Left to right: Croatian President H.E. Ms. Kolinda Grabar-Kitarovic, Branko Lustig, Yad Vashem Chairman Avner Shalev, and Visual Center Director Liat Benhabib standing by the Oscar statue donated to Yad Vashem by Branko Lustig
Branko Lustig's Oscar for Best Picture for the film "Schindler's List" now on display at Yad Vashem's Visual Center
22 July 2015
On Wednesday, July 22, 2015, Croatian film producer and Holocaust survivor Branko Lustig donated to Yad Vashem the Oscar awarded to him by the Academy of Motion Picture Arts and Sciences for Schindler's List. The Oscar is being displayed in Yad Vashem's Visual Center - the world's digital film library for Holocaust-related films.
The event took place during the official visit to Yad Vashem by Croatian President H.E. Ms. Kolinda Grabar-Kitaroviִc, during which a joint declaration on Holocaust commemoration and education between Yad Vashem and Croatia was signed.
After the signing, a special symposium took place in Yad Vashem's Auditorium, in cooperation with the Embassy of Croatia. At the event, Visual Center Director Liat Benhabib presented a lecture on "Reflections: Holocaust Memory in Film." "Film will forever influence the way the Shoah is formed in collective memory," said Benhabib. "Schindler's List touched the hearts of millions worldwide and enhanced Holocaust remembrance and education, eventually becoming an icon of Holocaust commemoration."
Branko Lustig was born in Osijek, Croatia to a Jewish family. During WWII, he was imprisoned in Auschwitz and Bergen-Belsen for two years. After liberation, he was reunited with his mother. The majority of his family members were killed in the death camps. A renowned film producer based in Croatia and Hollywood, Lustig has produced many prominent films and mini-series and won a number of prestigious awards, including two Oscars (Schindler's List and Gladiator).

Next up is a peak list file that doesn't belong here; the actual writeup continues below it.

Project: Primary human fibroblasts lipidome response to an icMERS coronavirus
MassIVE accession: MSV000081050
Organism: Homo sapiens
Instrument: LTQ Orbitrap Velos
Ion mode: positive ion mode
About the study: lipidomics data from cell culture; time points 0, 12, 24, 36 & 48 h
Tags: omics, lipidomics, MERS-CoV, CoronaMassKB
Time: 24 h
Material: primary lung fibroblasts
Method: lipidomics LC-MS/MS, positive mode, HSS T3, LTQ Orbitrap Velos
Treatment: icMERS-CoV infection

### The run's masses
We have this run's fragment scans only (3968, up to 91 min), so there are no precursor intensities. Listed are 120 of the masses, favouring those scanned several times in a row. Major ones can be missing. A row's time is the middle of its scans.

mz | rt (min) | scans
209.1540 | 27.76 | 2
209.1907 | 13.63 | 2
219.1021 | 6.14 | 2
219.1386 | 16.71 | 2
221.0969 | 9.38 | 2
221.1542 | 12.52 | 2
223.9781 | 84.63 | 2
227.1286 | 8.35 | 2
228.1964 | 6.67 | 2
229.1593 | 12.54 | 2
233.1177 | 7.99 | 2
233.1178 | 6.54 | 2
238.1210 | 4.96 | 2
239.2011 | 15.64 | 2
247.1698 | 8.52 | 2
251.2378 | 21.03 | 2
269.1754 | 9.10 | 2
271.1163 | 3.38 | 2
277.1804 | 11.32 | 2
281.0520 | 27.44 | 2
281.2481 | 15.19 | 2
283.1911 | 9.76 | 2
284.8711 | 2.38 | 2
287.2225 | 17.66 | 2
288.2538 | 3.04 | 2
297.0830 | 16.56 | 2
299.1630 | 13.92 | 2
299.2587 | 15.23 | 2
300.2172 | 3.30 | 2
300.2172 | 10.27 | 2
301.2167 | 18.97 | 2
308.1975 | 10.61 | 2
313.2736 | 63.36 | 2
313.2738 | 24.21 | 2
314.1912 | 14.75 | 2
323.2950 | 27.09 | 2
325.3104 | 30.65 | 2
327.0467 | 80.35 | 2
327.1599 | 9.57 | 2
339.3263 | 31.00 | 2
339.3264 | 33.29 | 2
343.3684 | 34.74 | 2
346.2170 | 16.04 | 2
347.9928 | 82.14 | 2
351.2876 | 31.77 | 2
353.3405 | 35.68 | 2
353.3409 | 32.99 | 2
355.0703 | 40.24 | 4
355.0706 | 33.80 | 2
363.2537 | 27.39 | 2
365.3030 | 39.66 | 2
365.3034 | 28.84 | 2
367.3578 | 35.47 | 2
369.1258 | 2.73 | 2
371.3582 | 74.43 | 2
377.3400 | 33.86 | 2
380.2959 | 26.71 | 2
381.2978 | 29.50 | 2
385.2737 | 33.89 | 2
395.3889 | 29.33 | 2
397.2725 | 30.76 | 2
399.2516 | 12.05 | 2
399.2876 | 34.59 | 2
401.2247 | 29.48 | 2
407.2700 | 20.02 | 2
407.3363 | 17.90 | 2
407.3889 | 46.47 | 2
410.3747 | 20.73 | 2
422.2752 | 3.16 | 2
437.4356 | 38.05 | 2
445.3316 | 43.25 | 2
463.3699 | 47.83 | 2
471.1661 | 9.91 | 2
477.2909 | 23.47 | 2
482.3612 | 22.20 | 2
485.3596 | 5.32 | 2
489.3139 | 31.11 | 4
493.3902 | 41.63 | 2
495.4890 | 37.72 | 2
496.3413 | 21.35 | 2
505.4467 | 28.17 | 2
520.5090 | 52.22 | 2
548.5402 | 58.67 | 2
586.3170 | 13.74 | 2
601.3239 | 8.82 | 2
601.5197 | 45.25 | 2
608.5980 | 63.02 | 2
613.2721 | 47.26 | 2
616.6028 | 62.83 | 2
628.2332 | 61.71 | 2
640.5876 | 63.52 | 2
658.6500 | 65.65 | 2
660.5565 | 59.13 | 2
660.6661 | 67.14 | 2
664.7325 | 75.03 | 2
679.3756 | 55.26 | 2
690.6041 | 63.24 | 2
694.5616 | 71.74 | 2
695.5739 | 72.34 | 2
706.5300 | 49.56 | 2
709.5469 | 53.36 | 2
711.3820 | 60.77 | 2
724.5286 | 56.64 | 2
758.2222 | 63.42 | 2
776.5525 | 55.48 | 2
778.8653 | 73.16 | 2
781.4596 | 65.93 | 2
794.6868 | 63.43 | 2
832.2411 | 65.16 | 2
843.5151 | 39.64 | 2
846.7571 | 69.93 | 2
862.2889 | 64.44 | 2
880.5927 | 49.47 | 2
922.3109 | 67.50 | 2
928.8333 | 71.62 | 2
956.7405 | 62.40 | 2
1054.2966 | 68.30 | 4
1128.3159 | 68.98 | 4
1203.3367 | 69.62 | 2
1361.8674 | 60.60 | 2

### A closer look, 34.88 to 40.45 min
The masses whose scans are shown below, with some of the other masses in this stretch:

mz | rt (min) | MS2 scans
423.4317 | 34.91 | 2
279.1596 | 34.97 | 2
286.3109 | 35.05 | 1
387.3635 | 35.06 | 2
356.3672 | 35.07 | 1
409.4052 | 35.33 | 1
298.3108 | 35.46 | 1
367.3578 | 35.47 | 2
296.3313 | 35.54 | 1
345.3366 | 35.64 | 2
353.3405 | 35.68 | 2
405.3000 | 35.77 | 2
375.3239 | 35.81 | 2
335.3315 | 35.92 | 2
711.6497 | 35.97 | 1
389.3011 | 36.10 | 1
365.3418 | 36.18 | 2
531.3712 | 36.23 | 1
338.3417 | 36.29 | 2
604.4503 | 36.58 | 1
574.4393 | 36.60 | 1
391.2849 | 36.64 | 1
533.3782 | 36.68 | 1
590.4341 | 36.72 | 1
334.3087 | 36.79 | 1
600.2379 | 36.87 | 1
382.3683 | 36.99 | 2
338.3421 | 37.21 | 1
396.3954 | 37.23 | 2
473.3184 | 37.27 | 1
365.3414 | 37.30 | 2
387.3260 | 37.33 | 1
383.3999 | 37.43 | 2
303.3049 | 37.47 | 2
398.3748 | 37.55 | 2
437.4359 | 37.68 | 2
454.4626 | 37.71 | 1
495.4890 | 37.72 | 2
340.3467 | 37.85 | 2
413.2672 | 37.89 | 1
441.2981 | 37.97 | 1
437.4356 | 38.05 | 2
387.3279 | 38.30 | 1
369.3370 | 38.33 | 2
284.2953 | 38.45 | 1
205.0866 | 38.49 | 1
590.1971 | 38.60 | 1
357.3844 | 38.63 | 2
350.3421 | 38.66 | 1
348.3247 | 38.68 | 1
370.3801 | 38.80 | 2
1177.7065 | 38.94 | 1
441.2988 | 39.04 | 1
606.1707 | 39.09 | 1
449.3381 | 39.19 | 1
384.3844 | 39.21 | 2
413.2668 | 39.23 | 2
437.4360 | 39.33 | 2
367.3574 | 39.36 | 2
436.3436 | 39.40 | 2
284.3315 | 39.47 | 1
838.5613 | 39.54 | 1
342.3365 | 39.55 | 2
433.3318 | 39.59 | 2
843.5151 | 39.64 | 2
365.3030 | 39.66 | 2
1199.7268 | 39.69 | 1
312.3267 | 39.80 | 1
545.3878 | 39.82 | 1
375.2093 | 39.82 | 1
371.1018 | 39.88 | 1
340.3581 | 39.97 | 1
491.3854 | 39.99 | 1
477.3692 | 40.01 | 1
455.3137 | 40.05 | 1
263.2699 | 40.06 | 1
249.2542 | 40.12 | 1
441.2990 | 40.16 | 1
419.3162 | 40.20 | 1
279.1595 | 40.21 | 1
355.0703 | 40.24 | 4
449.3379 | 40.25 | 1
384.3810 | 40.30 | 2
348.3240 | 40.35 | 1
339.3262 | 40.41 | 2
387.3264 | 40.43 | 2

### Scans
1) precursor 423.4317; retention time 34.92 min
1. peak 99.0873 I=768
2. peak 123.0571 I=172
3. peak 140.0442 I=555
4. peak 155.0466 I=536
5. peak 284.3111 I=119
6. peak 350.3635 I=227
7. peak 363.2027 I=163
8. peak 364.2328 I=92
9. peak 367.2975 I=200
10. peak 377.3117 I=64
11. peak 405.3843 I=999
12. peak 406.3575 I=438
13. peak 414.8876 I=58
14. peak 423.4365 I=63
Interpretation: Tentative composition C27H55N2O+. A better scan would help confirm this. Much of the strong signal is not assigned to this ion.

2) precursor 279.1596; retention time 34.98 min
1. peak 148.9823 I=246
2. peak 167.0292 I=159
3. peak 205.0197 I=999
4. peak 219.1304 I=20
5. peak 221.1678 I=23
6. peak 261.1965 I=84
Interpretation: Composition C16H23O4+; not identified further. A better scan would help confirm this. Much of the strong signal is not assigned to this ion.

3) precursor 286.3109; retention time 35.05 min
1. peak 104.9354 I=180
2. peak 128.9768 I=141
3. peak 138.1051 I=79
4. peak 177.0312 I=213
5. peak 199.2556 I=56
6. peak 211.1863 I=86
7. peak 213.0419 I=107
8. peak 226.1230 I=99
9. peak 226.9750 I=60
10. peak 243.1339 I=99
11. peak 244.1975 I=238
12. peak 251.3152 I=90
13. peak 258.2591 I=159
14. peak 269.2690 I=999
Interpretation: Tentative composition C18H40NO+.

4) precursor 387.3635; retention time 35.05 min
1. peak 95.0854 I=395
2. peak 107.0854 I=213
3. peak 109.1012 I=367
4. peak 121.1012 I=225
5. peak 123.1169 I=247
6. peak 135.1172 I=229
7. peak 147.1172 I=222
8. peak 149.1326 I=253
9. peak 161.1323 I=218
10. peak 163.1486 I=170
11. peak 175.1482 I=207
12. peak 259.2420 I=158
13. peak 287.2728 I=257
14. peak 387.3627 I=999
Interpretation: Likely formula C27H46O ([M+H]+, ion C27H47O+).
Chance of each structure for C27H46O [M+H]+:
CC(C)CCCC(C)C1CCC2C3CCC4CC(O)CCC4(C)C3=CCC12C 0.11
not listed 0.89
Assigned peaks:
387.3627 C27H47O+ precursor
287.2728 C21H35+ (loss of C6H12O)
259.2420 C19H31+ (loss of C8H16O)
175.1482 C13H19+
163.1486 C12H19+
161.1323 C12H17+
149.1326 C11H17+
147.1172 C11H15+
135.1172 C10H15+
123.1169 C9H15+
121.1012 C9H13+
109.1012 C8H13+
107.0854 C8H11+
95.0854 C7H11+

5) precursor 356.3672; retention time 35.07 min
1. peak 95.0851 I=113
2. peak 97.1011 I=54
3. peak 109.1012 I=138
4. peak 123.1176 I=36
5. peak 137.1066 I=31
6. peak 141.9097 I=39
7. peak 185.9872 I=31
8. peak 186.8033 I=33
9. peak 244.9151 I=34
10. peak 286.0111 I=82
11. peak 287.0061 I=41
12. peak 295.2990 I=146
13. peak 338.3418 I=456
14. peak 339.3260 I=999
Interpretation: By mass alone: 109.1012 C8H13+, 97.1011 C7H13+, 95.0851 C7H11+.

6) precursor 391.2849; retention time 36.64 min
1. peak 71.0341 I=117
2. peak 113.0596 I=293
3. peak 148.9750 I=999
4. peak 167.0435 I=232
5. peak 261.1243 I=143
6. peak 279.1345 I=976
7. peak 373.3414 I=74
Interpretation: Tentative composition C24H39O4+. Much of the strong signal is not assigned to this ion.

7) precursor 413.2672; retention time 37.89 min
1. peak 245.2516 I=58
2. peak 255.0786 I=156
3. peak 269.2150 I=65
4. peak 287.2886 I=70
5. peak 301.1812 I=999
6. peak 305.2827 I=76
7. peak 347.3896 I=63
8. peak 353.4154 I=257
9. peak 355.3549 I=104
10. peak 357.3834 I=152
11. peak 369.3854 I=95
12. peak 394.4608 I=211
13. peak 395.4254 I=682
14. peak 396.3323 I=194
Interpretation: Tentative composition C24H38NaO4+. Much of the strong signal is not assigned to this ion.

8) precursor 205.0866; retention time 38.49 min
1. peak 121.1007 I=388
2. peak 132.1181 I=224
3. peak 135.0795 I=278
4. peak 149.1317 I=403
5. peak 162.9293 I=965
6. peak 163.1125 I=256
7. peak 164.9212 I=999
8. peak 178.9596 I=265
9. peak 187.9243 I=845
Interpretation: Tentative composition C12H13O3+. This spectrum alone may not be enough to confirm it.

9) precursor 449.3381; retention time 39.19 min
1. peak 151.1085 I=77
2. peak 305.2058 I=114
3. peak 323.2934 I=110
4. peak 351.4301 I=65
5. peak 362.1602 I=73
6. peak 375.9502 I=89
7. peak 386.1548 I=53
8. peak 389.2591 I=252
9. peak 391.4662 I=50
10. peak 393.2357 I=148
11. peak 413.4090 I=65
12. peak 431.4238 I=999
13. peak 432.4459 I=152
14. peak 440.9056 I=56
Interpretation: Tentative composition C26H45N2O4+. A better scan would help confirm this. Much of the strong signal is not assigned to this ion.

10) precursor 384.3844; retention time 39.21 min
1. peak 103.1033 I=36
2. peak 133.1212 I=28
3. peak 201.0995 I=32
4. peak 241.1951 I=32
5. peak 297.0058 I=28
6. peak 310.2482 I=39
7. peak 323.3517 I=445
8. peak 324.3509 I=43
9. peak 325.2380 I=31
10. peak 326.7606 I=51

Chairman Shalev praised Lustig for "finding the golden path to providing a difficult narrative to the general public. Schindler's List was not the first feature film about the Holocaust, but was a 'hurricane' in Holocaust awareness." Recognizing the "courage" it took for Lustig to make such a remarkable film, especially as a survivor, Shalev thanked him also "for your decision to separate yourself from your Oscar - which is so meaningful for any creator - and to give it to Yad Vashem, on the Mount of Remembrance, where it will be seen by millions of visitors and become another step in enhancing Holocaust commemoration."
President Grabar-Kitaroviִc highlighted Lustig's ongoing promotion of tolerance and education in Croatia. "Education is the strongest weapon against any kind of radical ideology or racism," she said. "History is the teacher of life. This Oscar represents a beacon of light - of the Righteous Among the Nations who made the right choice despite the risk of being cruelly punished. I celebrate Branko Lustig's mission to make the world a better place - his tikun olam."
An emotional Lustig explained how as a young survivor, he used the medium of film to try to tell what he had witnessed. "I talk and talk, so the younger generations will be aware and try to stop intolerance and racism wherever they see it," he remarked.
"This Oscar is all the victims and the survivors - all that they went through. It represents all the people who were killed and asked us to tell their stories."
The Yad Vashem Visual Center collects, catalogues and preserves Holocaust-related films of all genres. The Collection comprises 10,000 titles from all over the world, as well as tens of thousands of survivor testimonies, recorded by the USC Shoah Foundation Institute established by Steven Spielberg, and by Yad Vashem. All of the testimonies and most of the films in the Collection are available for viewing at the Visual Center. The Visual Center's film database is available here.